The Political Past of Mierle Laderman Ukeles

Ms. Ukeles with Sanitation worker, from "Touch Sanitation," 1978-80. (Courtesy Ronald Feldman Gallery)

One thing I left out of my profile of Mierle Laderman Ukeles, the artist in residence at the New York City Department of Sanitation, is her short, though rather esteemed, past in the field of politics. She majored in international relations at Barnard, where she wrote her senior thesis about checks and balances in the history of the Tanganyika Territory, which would later form part of the United Republic of Tanzania (it was still a British United Nations Trust at the time). After graduating, she went back home to Denver and found that one of her sources for the thesis was a professor at the University of Colorado. She got in touch and he asked if he could use her thesis as a textbook in his classes. Read More


Trash Talk: The Department of Sanitation’s Artist in Residence Is a Real Survivor

Mierle Laderman Ukeles, right, talking with Brooklyn Museum employee Peggy Johnson. (Photo: Carole DeBeer, courtesy Brooklyn Museum)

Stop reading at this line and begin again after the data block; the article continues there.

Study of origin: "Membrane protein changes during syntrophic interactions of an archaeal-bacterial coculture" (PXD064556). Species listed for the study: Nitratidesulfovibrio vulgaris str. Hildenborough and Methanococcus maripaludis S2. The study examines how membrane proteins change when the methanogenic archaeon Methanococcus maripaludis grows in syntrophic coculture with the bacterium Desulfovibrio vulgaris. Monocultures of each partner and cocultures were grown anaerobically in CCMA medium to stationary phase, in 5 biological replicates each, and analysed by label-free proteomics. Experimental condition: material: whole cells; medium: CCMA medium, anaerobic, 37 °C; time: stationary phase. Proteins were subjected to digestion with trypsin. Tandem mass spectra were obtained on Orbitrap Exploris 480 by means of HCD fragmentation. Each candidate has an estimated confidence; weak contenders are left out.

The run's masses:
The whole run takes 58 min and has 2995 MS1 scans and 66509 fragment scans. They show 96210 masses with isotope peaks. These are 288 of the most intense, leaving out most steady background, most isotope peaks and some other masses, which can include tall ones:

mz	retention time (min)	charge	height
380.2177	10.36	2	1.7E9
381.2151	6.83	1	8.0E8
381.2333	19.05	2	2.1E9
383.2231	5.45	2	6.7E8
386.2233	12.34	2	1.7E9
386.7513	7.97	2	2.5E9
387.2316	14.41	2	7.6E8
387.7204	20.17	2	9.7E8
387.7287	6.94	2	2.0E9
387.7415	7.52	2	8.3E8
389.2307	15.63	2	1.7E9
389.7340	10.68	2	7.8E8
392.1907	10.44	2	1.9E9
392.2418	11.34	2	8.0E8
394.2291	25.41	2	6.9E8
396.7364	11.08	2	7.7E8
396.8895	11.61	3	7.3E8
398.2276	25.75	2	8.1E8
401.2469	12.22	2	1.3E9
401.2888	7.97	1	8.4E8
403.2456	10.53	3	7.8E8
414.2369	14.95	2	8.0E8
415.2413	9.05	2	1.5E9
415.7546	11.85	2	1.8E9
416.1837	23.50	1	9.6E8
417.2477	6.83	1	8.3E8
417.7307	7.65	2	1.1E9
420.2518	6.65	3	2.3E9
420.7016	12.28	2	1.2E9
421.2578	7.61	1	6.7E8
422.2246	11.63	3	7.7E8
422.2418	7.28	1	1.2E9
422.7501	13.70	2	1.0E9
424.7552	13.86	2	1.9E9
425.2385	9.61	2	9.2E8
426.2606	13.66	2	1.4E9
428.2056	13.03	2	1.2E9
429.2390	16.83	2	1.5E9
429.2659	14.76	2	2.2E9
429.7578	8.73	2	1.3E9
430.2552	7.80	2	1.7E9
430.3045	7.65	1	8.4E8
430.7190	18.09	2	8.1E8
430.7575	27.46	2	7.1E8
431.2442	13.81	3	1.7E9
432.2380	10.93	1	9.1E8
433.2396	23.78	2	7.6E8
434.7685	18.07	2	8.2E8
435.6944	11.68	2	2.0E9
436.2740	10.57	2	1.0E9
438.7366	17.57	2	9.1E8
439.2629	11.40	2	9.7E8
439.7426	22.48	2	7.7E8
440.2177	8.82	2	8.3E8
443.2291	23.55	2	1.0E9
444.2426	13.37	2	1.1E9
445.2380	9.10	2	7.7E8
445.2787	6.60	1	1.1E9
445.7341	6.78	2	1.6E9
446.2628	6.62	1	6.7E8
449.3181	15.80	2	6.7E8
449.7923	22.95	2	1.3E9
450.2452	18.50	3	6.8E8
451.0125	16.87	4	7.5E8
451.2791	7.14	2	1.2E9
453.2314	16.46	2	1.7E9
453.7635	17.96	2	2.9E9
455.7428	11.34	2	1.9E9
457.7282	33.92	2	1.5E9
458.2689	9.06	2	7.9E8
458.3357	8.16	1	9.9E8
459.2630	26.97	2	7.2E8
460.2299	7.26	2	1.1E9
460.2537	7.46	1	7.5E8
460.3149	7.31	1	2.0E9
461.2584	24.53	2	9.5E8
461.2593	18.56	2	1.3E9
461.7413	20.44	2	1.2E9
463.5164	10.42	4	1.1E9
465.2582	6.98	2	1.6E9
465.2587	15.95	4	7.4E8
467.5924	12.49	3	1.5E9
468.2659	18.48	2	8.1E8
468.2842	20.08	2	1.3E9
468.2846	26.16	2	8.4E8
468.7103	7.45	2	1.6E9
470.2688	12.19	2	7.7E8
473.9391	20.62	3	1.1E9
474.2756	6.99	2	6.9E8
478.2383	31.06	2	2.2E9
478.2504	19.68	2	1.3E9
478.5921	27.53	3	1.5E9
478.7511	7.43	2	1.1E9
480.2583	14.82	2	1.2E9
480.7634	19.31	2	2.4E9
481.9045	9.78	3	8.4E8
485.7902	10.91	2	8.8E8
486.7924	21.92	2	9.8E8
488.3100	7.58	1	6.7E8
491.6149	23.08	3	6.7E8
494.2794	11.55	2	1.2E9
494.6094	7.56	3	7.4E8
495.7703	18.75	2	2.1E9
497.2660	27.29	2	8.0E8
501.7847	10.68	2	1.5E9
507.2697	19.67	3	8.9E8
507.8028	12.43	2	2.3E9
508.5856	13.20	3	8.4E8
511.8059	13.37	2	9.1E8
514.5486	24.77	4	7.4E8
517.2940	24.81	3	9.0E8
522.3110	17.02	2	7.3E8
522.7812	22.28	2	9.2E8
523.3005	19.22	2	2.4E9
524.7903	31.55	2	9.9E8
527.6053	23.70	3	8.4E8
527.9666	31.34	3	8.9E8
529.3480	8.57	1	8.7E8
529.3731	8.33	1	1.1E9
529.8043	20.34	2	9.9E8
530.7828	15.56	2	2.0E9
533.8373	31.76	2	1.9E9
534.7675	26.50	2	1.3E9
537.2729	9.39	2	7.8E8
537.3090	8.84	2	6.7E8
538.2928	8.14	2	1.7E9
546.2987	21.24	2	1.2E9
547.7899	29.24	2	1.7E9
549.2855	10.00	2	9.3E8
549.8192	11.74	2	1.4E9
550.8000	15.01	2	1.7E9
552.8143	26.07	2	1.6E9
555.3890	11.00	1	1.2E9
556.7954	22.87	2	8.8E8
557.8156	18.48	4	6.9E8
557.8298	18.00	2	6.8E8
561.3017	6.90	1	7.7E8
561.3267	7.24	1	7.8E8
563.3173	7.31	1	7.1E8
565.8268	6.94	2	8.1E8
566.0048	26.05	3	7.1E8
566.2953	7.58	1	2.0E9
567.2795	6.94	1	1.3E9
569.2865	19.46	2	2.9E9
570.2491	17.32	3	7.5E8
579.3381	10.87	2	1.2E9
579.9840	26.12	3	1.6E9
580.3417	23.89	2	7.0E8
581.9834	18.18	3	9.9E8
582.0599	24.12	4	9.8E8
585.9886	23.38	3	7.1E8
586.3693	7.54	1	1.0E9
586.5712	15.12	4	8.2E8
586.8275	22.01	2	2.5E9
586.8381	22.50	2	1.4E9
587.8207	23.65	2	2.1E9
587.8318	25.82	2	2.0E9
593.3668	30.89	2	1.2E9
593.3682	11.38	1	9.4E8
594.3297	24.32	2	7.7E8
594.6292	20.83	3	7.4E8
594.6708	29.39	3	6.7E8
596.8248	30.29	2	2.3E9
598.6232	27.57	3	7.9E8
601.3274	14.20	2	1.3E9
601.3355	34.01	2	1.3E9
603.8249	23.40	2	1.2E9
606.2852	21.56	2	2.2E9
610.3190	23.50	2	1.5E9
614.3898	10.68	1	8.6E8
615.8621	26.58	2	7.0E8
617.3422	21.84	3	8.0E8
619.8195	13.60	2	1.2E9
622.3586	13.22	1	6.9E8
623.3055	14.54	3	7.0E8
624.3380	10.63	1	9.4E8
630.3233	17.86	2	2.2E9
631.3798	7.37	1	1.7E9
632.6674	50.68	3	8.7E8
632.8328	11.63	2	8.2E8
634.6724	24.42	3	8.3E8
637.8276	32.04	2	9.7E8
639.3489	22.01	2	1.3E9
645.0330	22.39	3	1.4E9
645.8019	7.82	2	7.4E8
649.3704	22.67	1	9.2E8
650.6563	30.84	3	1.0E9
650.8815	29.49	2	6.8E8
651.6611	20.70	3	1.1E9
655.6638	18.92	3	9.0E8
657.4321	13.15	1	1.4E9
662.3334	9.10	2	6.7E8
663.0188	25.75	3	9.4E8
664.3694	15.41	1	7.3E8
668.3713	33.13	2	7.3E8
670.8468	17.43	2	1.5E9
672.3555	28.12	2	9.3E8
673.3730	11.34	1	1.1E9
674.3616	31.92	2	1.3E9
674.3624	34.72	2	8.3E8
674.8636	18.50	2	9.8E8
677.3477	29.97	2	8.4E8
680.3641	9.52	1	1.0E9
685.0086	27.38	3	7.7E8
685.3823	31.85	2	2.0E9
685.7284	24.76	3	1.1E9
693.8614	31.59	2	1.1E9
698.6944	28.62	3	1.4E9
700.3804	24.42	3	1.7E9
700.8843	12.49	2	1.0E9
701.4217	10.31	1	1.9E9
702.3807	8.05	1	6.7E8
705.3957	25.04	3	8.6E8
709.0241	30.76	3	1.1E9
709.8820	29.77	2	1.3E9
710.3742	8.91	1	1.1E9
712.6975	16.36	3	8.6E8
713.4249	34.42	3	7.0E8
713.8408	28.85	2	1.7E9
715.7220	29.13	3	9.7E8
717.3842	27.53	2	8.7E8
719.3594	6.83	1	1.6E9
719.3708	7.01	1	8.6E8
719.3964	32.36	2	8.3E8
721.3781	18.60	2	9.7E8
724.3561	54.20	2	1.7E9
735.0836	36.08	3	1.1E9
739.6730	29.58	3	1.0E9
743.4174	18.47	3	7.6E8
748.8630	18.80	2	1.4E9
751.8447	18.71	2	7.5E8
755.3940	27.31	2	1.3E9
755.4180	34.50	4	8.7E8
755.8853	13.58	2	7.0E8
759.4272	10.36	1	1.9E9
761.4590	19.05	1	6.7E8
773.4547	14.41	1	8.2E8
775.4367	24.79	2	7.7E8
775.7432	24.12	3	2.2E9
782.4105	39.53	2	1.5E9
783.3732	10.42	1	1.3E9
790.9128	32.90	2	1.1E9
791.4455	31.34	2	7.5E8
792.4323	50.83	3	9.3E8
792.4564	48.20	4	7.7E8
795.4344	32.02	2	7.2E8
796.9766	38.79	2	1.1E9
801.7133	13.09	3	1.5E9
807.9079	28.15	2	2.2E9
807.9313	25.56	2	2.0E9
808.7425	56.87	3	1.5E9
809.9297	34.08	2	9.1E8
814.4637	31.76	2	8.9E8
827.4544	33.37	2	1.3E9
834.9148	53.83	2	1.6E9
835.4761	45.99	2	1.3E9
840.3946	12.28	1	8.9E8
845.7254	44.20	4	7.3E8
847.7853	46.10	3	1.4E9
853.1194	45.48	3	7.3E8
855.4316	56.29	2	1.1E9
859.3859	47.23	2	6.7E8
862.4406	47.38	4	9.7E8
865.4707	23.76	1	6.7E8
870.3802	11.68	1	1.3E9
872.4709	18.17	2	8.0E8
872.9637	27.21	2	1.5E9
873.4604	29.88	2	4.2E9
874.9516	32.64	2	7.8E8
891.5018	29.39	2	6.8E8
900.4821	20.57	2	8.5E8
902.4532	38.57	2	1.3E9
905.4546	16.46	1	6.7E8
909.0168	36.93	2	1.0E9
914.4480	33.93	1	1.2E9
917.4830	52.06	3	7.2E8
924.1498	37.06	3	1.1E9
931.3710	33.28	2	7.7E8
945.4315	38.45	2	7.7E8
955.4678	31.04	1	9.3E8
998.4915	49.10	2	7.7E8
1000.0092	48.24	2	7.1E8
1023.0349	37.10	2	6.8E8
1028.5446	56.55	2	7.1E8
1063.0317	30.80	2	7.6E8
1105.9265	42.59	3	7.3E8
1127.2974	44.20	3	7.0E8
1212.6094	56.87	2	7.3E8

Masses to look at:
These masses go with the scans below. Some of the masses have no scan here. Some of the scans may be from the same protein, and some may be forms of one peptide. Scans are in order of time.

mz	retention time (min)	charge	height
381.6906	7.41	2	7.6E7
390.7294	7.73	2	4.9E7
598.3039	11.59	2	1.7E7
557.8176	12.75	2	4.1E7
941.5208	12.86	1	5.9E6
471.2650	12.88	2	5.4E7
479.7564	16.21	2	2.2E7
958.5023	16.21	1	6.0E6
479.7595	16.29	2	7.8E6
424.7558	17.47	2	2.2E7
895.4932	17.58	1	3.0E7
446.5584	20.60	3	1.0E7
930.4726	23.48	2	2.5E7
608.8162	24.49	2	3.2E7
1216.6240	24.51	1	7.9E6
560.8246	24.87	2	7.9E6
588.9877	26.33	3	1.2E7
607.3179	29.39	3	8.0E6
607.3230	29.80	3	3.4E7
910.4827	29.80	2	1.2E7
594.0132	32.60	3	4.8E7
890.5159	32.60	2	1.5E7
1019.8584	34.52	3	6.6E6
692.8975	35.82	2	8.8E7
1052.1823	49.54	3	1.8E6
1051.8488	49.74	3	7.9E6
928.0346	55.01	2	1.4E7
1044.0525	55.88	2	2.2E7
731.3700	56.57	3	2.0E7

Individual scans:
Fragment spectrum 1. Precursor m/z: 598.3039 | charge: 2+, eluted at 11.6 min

Last week, Mierle Laderman Ukeles, who is the first and, to date, only artist in residence in the history of the New York City Department of Sanitation (a title she has held since 1977), was speaking at the Brooklyn Museum’s daily staff roll call. She told the museum’s crew of maintenance workers—among them window washers, security guards and floor sweepers—that even though their work can seem boring and repetitive, what they do is “the first kind of culture.”

The Observer met with her at the museum later that day. “Here’s the museum with all this stuff,” she recalled telling the workers, “and then there’s what you do. You are culture, and your work is culture. And the endless hours that will never be done, that’s what enables us to be in an institution like this. Mopping up the garbage from yesterday. It’s safe. And the things in here are taken care of. That’s culture. What I’ve been trying to do all these years is take those things that have been behind the scenes, downstairs, things no one will talk about it, and pull them into the zone of things to look at. I’m not just saying, ‘Oh, you poor things, you’re having such a hard time, here’s a chance to let it all hang out.’ I’m saying these are important subjects.” Read More